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When you are in a relationship and you feel something is wrong, chances are that you are right. Even if your cheating partner is trying very hard to hide their infidelity, you can still spot some changes in his or her behavior. The problem is that when you love someone, you may avoid the pain and the possible break-up so you may be tented to deceive yourself by justifying their actions and believing their lies...
So, you’re looking to find out how to stop overthinking in a relationship. We can all find ourselves overthinking and overanalyzing things from time to time. But it’s generally agreed that nothing good ever really comes from constantly overthinking things in a relationship. We asked a selected group of expert to deliver their best insights and advice on how to stop overthinking in a relationship. Here’s what they said...
Unlike a turbo relationship, where a couple moves at warp speed because of COVID-19, a "glacial relationship" looks like a couple's timeline slowing way, way down. The pair might go from hanging out every night to not seeing each other at all while social distancing apart. And it can mean putting off major relationship goals. For Emily, who was quarantined separately from her partner, self-isolation meant canceled plans to meet her partner's family and giving up on going on their first vacation together...
When hard times hit, it's hard to see the bright side of things. The last thing you want someone to tell you is to "just be more thankful for what you have."; This is especially challenging considering the global pandemic and all the tragedy and turmoil it brought with it. Lives are being changed and challenged in ways we haven't seen in over a hundred years. It's a scary and stressful time for everyone. With all the uncertainty in the air, from financial concerns over the crisis to trying to stay sane while social distancing, could gratitude be the answer...
A deep, unsettling fear that your wife secretly (or not so secretly) hates you probably isn’t as unusual as you might think. Redditors suspect it, memes lampoon it. There’s a “My Wife Hates Me” T-shirt and a comedy podcast. While a lot of men might Google similar terms (“I think my wife hates me”; “Does my wife hate me?”), their reasons for feeling this way vary quite a bit...
Emotional abuse can be insidious. Since it encompasses any kind of abuse that isn't physical, there are range of behaviors that fall under the umbrella. "It can range from subtle things, like criticism, to more destructive abuse like manipulations, intimidation, and bribery," and a big red flag? Trying to assert control over feelings, finances, and friends. ...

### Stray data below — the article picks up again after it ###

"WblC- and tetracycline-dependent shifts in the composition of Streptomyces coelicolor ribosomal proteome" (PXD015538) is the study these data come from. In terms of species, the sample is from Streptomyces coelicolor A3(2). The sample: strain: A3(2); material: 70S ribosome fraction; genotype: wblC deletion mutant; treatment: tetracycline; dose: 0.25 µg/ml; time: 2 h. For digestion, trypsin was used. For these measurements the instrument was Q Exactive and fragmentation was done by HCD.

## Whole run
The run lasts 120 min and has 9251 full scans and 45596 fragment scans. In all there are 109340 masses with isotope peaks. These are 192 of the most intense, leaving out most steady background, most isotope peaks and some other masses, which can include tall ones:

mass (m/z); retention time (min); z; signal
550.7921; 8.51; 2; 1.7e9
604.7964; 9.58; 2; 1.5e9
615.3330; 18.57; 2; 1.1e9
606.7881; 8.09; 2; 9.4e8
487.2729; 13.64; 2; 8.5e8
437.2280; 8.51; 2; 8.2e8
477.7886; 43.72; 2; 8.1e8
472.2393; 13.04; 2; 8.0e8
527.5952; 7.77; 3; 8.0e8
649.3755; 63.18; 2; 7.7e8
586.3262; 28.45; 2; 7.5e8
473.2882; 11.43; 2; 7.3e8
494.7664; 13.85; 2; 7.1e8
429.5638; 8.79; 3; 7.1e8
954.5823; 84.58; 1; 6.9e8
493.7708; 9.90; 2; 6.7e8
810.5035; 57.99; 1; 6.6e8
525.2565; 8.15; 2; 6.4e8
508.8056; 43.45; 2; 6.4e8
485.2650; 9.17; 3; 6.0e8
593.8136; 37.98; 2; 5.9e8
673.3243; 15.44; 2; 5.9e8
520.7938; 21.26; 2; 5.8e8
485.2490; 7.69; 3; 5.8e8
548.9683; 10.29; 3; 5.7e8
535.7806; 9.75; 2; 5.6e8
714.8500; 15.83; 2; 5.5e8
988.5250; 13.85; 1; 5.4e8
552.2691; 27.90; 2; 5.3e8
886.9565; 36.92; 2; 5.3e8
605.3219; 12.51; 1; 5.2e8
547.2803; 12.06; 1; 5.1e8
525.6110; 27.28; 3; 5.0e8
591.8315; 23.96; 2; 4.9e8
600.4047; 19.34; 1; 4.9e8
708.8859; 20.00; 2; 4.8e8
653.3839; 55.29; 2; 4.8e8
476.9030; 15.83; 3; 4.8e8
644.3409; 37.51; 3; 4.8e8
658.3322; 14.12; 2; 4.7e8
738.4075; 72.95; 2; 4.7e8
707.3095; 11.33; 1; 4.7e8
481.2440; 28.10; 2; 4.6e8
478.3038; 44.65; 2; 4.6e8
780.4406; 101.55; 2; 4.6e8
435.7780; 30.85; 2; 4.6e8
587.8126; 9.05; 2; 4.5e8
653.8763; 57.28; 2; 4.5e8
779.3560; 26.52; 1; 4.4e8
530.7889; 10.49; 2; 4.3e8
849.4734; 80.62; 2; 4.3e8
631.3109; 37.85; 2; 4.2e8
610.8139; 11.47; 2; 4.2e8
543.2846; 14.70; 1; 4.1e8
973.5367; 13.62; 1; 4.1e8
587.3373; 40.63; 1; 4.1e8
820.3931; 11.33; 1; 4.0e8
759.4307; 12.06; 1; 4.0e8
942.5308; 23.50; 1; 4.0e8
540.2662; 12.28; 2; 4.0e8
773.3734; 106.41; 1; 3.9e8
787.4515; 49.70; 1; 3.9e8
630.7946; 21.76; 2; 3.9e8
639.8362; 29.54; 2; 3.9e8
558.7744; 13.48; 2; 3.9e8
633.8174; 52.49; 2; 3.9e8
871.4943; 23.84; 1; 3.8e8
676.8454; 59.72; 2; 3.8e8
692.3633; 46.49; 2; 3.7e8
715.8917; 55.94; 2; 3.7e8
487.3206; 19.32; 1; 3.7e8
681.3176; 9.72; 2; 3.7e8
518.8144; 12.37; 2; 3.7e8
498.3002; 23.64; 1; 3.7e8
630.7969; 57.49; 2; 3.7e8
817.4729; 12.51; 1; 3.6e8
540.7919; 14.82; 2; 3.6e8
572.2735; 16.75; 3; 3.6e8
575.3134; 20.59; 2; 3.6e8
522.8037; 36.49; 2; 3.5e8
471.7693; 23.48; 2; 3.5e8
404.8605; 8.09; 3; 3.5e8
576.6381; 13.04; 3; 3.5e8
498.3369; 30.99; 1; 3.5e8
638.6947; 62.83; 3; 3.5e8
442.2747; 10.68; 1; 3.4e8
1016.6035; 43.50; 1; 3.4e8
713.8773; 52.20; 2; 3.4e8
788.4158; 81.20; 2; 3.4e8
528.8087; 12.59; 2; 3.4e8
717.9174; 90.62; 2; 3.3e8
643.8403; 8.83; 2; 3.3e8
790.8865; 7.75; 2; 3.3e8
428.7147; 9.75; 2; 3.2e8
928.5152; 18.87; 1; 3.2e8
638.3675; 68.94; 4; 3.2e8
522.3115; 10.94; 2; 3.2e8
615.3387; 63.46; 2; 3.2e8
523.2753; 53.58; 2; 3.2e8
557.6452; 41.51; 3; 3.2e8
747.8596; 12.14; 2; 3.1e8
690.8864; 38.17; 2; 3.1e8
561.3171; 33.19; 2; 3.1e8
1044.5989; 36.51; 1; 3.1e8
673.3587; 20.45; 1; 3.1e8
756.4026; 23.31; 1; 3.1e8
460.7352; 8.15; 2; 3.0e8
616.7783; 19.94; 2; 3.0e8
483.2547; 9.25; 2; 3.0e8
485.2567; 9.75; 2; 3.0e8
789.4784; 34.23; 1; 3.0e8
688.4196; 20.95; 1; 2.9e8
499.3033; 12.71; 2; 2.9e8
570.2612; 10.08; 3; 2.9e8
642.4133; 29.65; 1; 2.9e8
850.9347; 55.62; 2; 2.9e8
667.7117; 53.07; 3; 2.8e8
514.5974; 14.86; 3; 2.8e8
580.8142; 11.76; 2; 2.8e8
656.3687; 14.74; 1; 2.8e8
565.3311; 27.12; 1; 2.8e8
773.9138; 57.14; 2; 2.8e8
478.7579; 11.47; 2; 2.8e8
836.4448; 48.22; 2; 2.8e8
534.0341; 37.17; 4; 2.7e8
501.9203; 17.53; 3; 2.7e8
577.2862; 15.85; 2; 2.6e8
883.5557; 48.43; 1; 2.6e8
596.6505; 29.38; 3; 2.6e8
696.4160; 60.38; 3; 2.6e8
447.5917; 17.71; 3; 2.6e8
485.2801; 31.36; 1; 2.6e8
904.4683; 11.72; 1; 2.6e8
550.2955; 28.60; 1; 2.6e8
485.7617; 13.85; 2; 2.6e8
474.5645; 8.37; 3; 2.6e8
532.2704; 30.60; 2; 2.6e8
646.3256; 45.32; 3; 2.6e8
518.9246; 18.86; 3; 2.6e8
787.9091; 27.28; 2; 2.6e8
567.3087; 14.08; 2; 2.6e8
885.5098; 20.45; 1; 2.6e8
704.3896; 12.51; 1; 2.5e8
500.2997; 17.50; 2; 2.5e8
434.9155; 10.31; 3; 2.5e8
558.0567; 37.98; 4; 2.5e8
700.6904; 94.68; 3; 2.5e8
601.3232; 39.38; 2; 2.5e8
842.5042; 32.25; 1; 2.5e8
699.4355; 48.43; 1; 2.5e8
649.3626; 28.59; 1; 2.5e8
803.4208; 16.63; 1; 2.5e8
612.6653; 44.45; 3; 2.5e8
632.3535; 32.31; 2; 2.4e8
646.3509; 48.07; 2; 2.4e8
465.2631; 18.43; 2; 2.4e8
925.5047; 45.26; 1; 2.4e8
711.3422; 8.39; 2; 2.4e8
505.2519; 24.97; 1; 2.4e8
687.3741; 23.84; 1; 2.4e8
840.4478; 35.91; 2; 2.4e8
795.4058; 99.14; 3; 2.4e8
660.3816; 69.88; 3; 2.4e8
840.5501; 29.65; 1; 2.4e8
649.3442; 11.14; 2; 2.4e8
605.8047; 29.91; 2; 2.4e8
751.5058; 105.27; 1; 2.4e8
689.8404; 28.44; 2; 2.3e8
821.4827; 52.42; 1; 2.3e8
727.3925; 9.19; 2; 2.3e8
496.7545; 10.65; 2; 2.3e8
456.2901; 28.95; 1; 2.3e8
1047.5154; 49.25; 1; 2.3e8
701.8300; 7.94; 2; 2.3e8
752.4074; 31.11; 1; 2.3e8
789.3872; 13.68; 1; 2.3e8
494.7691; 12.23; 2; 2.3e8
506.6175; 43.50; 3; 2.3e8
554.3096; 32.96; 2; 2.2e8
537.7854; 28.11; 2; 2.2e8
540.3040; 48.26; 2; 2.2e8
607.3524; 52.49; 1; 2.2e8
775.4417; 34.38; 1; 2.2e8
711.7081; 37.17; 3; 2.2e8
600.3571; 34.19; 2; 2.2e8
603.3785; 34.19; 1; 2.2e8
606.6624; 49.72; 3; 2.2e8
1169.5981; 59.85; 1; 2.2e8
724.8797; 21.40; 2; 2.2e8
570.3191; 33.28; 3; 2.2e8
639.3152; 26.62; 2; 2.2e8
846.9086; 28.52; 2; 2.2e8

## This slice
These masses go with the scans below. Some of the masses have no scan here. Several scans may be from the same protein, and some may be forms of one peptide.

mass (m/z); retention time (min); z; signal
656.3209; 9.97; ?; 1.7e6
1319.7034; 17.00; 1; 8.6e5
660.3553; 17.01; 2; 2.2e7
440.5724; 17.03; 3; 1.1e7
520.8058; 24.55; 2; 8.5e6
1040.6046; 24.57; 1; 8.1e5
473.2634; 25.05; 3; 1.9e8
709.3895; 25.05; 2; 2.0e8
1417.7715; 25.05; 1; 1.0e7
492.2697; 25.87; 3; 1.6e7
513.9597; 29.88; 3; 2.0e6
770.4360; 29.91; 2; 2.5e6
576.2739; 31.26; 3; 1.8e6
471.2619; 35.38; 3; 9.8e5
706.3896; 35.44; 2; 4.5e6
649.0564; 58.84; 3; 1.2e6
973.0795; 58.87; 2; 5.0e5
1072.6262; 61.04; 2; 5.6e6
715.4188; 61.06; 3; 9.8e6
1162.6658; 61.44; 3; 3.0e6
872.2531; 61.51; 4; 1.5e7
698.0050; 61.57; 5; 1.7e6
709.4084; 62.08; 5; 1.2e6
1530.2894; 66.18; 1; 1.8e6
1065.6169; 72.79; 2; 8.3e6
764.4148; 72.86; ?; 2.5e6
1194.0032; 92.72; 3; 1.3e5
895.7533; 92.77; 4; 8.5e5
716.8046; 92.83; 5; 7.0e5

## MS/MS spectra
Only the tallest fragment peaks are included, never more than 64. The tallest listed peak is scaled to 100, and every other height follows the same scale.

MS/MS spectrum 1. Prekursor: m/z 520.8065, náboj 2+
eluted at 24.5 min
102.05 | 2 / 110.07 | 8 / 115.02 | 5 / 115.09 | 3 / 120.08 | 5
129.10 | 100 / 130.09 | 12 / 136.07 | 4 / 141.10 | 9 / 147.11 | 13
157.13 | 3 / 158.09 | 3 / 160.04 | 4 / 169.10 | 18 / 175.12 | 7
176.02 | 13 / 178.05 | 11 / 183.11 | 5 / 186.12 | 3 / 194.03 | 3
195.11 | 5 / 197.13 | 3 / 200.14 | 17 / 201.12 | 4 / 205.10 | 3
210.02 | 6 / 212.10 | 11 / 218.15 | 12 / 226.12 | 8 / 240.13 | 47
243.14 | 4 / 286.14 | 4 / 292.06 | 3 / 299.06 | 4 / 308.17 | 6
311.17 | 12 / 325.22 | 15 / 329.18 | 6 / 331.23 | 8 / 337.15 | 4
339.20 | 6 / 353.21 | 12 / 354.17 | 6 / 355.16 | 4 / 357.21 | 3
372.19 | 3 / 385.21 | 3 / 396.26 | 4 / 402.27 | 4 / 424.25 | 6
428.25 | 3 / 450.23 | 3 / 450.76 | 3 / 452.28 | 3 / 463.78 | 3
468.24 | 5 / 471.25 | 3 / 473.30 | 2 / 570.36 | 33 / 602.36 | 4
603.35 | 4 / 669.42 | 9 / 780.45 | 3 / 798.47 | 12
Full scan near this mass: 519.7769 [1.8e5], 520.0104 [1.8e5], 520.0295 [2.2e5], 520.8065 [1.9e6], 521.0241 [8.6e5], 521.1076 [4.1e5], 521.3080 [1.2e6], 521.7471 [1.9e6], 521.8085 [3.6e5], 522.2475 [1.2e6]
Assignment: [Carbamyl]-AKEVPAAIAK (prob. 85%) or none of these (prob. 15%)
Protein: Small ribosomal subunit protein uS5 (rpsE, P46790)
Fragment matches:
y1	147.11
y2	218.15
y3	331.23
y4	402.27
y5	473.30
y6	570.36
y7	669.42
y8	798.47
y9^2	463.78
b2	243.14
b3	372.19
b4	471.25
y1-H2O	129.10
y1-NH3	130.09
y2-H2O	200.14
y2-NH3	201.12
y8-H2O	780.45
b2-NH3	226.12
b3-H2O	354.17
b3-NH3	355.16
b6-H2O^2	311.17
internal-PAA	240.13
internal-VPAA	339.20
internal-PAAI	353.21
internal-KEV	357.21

The untold side effect of social distancing is that our mental health can take a beating. Staying away from our families and friends is not human nature, and having no end in sight can lead to feelings of anxiety, depression, and overwhelming stress. If you're feeling out of sorts, you're not alone. Here, experts share their best tips to relieve stress, cope with the new normal, stay connected while physically apart, and more. ....
Brimming with culinary talent and wisdom, Chef Jamie Gwen whips up delicious recipes and culinary delights for television and radio audiences around the globe. With 14 Years of radio success, Jamie’s weekly live radio show, “Food & Wine with Chef Jamie Gwen”, can be heard on Talk Radio 790 KABC in SoCal and on 50 Radio Stations across the U.S. along with worldwide on iTunes. Dr. Kathy joins her this week to dish about how to stress and anxiety during the COVID19 pandemic. Dr. Kathy's segment starts at 11:00.
No relationship is perfect. (Remember how even the Obamas went to marriage counseling?) Even if you’re crazy about your partner, maybe their workaholic tendencies are putting a strain on the time you spend together. Maybe you disagree about how to manage and spend money. Maybe your different approaches to conflict resolution cause small issues to blow up into big arguments....
The beginning of the year is a rough time for the institution of marriage. Ashley Madison, a dating site for people looking to start extramarital affairs, reports in a press release that January and February are the site's biggest months for new signups. And in news that may or may not be related, divorce lawyers add that they see a surge in divorce filings after the holidays ...
With 2020 quickly approaching, it's time to reflect and think about what you want for yourself and your relationship in the year ahead. Do you want to get engaged? Do you want to communicate better? Do you want to fall in love with your partner all over again? Whether you've been with your partner for the past five months or five years, the beginning of the new year brings you an opportunity to give your relationship a fresh start...
While the holidays are a time express gratitude to friends, family and colleagues, it’s also a time of reflection — which can be particularly challenging for those who are grieving. Dealing with the recent loss of a loved one or the anniversary of a death is never easy, even for someone like me: a psychologist whose job is to help others handle this sort of stuff. Fortunately, these coping strategies have helped pull me out of the holiday blues, and I hope they can do the same for you...